The Best Women's Running Shoes of 2017

The best women's running shoes of 2017. (Photo: Inga Hendrickson)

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Here are our favorites for road and trail.

Pearl Izumi
(Photo: Pearl Izumi)

Pearl Izumi EM Trail N2 v3

The Trail N2 is the strong, silent type. It isn’t flashy and aims right down the middle between comfort cruiser and technical speedster—which is exactly why it’s a perennial tester favorite. This year’s iteration has a new seamless upper and retains the smooth, rockered roll on packed trails, good quick turnover, moderate cushioning, with a precise, responsive, and protective feel. 9.4 oz; 4 mm drop

Price $130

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(Photo: Inov8)

Inov8 X-Claw 275

For those who like to move quickly and feel every nuance of the ground, the toothy, slipperlike X-Claw is a lightweight, minimalist flier. We enjoyed it the most in soft and rolling terrain, where the seven-millimeter lugs alternately cushion against hardpack and bite into loamy turf. The drawbacks? “Slipperlike” can mean slippery fit, sapping confidence on hopscotch rubble and steep downhills. 9.7 oz; 8 mm drop

Price $120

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(Photo: Montrail)

Montrail Trans Alps FKT  

All day in the mountains? No sweat. The Trans Alps FKT is a powerfully protective, deeply lugged, and muscular mountain shoe that still moves impressively well over shark-tooth rocks. The thick, soft heel and snug lacing system were secure on steep descents but did feel a wee bit chunky on extended flat sections. Overall, it delivers a heavy dose of protection without overdoing it. 11.1 oz; 8 mm drop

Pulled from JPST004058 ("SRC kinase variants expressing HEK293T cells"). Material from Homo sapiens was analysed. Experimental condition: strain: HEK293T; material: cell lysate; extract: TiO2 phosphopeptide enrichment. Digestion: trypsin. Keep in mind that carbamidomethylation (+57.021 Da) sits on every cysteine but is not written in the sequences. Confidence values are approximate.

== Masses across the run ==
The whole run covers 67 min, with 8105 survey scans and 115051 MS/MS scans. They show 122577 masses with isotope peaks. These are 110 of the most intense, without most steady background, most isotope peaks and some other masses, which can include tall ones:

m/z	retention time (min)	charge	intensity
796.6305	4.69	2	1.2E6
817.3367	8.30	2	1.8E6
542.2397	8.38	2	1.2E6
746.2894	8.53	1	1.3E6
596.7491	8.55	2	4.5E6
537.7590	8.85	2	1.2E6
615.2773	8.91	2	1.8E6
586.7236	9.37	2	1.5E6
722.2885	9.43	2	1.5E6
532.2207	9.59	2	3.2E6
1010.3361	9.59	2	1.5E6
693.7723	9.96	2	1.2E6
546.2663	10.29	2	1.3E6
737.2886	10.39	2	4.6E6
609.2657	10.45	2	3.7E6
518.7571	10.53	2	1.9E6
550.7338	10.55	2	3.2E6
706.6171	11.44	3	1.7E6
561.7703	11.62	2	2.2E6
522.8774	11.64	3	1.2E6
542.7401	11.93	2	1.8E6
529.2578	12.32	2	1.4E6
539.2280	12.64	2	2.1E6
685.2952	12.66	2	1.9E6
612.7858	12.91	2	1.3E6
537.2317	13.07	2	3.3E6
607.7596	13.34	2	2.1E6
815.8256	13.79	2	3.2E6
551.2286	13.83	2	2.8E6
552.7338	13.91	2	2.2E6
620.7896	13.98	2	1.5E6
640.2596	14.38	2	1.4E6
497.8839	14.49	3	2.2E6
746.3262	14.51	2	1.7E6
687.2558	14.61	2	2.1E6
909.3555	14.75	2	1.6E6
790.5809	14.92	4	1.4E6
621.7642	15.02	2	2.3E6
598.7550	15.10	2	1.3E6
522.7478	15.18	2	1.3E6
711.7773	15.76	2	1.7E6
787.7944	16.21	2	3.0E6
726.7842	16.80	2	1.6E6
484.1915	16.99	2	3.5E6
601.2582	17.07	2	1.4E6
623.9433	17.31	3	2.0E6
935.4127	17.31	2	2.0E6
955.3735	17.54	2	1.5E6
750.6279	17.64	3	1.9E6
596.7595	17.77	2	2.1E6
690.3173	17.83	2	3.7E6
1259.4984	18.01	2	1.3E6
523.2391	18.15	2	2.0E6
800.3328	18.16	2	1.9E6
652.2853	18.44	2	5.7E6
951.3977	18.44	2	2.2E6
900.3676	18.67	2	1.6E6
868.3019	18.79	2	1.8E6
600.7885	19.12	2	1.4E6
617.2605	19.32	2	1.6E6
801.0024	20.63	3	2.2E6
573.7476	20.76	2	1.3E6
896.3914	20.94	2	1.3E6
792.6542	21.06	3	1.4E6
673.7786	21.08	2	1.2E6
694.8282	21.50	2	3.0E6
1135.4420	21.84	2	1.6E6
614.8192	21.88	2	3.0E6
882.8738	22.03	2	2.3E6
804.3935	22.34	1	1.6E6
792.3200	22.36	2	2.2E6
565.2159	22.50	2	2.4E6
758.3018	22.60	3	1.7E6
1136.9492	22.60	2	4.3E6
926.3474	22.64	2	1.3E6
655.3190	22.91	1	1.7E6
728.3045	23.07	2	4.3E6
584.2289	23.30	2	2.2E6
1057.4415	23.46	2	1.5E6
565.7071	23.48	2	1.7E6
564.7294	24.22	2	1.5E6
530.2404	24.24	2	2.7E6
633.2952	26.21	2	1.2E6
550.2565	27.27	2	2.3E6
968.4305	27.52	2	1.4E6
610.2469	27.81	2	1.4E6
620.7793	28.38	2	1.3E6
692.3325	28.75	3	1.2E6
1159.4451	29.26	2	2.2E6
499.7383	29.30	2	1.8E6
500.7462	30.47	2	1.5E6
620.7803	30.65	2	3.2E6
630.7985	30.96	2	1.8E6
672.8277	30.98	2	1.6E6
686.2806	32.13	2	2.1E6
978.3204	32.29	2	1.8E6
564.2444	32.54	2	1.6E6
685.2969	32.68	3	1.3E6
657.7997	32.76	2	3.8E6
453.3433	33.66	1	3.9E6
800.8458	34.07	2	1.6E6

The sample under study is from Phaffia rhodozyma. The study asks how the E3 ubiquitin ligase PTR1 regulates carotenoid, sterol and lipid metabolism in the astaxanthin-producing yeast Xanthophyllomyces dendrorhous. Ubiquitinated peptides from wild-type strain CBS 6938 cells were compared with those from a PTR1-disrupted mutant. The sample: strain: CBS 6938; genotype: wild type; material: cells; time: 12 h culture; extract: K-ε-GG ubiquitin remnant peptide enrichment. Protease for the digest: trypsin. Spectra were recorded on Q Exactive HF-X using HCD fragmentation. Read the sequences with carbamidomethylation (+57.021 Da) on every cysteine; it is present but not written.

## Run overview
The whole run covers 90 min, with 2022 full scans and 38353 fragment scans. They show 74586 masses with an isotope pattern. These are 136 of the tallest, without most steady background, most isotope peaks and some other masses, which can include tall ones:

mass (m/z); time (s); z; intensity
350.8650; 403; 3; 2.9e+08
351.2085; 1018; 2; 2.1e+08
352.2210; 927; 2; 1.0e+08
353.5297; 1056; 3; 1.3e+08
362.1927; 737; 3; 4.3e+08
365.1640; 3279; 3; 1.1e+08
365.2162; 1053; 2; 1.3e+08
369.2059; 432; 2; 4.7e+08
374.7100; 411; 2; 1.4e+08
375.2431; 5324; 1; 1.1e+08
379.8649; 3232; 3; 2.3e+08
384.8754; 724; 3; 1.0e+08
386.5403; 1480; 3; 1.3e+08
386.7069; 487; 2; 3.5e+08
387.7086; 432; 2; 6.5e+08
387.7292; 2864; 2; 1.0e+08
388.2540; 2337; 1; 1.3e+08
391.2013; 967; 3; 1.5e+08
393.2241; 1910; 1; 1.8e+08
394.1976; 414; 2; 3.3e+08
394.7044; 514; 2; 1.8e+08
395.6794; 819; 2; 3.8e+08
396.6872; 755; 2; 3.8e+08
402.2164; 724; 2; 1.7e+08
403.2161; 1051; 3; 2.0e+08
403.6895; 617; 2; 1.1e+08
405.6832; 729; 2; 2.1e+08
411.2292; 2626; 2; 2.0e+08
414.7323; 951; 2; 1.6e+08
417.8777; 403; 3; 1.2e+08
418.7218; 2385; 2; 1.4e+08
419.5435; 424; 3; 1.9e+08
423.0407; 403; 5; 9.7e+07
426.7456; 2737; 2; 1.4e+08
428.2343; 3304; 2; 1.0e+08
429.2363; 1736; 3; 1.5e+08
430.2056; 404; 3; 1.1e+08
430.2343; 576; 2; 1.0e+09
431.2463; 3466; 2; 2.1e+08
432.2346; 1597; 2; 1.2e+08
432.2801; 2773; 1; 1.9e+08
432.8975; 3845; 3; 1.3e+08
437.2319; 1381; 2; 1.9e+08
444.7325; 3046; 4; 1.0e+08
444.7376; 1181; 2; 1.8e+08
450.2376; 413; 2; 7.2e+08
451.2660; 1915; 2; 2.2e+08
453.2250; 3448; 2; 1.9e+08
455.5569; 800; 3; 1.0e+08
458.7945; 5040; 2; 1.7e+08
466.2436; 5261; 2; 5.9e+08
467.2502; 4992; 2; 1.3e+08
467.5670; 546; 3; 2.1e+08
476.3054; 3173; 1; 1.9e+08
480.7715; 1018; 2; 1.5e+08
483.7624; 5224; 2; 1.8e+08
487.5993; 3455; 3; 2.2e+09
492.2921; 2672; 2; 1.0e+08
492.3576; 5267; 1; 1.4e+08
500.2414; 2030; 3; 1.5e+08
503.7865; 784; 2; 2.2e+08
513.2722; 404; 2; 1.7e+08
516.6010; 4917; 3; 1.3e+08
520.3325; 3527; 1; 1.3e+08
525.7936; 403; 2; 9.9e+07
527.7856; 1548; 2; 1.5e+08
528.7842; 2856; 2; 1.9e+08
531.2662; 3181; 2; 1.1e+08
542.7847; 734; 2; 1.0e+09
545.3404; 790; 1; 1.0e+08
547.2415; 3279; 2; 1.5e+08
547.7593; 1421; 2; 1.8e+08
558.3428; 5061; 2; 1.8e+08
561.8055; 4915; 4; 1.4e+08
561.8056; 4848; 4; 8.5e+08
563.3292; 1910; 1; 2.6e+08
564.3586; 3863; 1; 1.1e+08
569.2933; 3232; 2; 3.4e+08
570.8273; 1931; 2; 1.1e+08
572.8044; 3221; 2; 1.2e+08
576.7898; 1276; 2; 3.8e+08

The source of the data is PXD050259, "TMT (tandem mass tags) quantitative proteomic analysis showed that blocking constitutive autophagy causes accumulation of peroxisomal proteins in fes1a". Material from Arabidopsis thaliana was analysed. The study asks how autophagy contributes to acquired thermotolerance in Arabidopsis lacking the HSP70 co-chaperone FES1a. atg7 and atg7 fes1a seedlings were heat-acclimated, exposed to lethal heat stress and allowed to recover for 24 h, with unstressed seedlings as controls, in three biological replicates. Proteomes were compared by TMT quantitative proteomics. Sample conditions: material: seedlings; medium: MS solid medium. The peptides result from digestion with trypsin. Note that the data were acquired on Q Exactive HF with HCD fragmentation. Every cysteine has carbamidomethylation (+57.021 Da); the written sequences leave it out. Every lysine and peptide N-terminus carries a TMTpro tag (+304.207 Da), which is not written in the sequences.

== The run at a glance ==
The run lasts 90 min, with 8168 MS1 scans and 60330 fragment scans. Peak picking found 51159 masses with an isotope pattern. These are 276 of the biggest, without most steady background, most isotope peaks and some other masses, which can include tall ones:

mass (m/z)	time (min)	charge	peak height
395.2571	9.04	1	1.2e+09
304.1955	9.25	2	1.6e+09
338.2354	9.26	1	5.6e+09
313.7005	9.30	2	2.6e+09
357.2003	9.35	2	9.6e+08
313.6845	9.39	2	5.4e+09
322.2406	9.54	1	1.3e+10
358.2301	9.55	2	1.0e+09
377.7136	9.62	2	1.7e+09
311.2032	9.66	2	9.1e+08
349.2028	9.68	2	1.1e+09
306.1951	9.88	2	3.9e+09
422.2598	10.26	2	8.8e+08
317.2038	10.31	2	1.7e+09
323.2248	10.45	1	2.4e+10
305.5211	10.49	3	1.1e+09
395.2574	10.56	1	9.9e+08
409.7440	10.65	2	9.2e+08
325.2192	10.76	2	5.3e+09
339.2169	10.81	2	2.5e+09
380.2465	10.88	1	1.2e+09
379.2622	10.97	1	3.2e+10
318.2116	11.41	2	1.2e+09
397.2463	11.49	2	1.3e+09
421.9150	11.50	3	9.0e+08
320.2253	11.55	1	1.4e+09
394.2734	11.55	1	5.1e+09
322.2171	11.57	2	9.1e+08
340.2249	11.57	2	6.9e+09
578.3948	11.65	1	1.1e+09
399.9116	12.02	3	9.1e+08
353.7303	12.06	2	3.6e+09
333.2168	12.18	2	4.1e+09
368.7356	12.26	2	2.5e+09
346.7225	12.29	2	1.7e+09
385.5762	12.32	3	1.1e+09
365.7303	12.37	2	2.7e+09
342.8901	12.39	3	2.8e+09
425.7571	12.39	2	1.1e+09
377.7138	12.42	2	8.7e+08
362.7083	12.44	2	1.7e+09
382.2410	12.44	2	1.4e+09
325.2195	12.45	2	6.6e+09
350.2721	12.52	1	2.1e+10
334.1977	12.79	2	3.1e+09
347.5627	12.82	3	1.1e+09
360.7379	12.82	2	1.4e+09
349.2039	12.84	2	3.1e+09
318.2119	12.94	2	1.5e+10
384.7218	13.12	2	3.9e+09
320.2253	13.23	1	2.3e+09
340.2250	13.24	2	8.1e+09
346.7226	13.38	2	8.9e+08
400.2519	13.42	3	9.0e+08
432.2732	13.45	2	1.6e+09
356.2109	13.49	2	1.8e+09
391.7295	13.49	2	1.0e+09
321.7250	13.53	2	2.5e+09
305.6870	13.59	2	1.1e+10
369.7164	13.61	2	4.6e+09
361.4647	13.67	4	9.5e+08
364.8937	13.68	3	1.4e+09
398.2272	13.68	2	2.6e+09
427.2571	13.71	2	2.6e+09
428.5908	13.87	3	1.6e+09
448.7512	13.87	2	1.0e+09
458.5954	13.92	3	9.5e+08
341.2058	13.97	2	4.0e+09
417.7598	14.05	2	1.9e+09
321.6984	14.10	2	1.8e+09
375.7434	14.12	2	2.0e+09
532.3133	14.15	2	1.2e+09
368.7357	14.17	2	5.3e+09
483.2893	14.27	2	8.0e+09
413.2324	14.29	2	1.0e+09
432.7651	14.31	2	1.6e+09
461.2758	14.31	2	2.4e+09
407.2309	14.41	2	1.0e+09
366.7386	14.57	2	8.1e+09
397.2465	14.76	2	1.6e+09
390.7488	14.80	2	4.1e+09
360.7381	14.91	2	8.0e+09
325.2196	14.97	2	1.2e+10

Price $130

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(Photo: Asics)

ASICS Gel Kayano 23

Think of it as a traditional trainer on a diet. The narrow-fitting Kayano delivered a plush ride favored by slower, comfort-minded, and higher-mileage heel strikers. It’s a structured, stable shoe that’s been slimmed down considerably. “Blissfully soft,” one tester commented. Mod­erate overpronators will appreciate the Kayano’s prominent cant to the midsole, which works like a medial post. 9.2 oz; 13 mm drop

Price $160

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(Photo: Nike)

Nike Lunarglide 8 

When the going got long, the Lunarglide was the shoe we reached for. Beefy and bloated in the midsole, it offers a soft, maximalist ride. Thanks to a subtle medial post, it still felt structured enough for our longest runs. Like its cousin, the LunarEpic Flyknit (page 106), it lacks an outsole and so proved slippery on snow and slush, and mini pebbles got picked up in the traction grooves. 7.8 oz; 10 mm drop

Price $120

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New Balance
(Photo: New Balance)

New Balance Vazee Pace V2

The Vazee Pace V2 was the most energetic and lively lightweight trainer in our test. It’s a fun, tempo-ready, neutral shoe that finds a sweet spot between fast-paced racer and daily workhorse, with a little extra rubber in the outsole for durability. There’s enough support for moderate-length runs, but only iron feet will go much farther than a half-marathon or so. 7.9 oz; 6 mm drop 

Price $110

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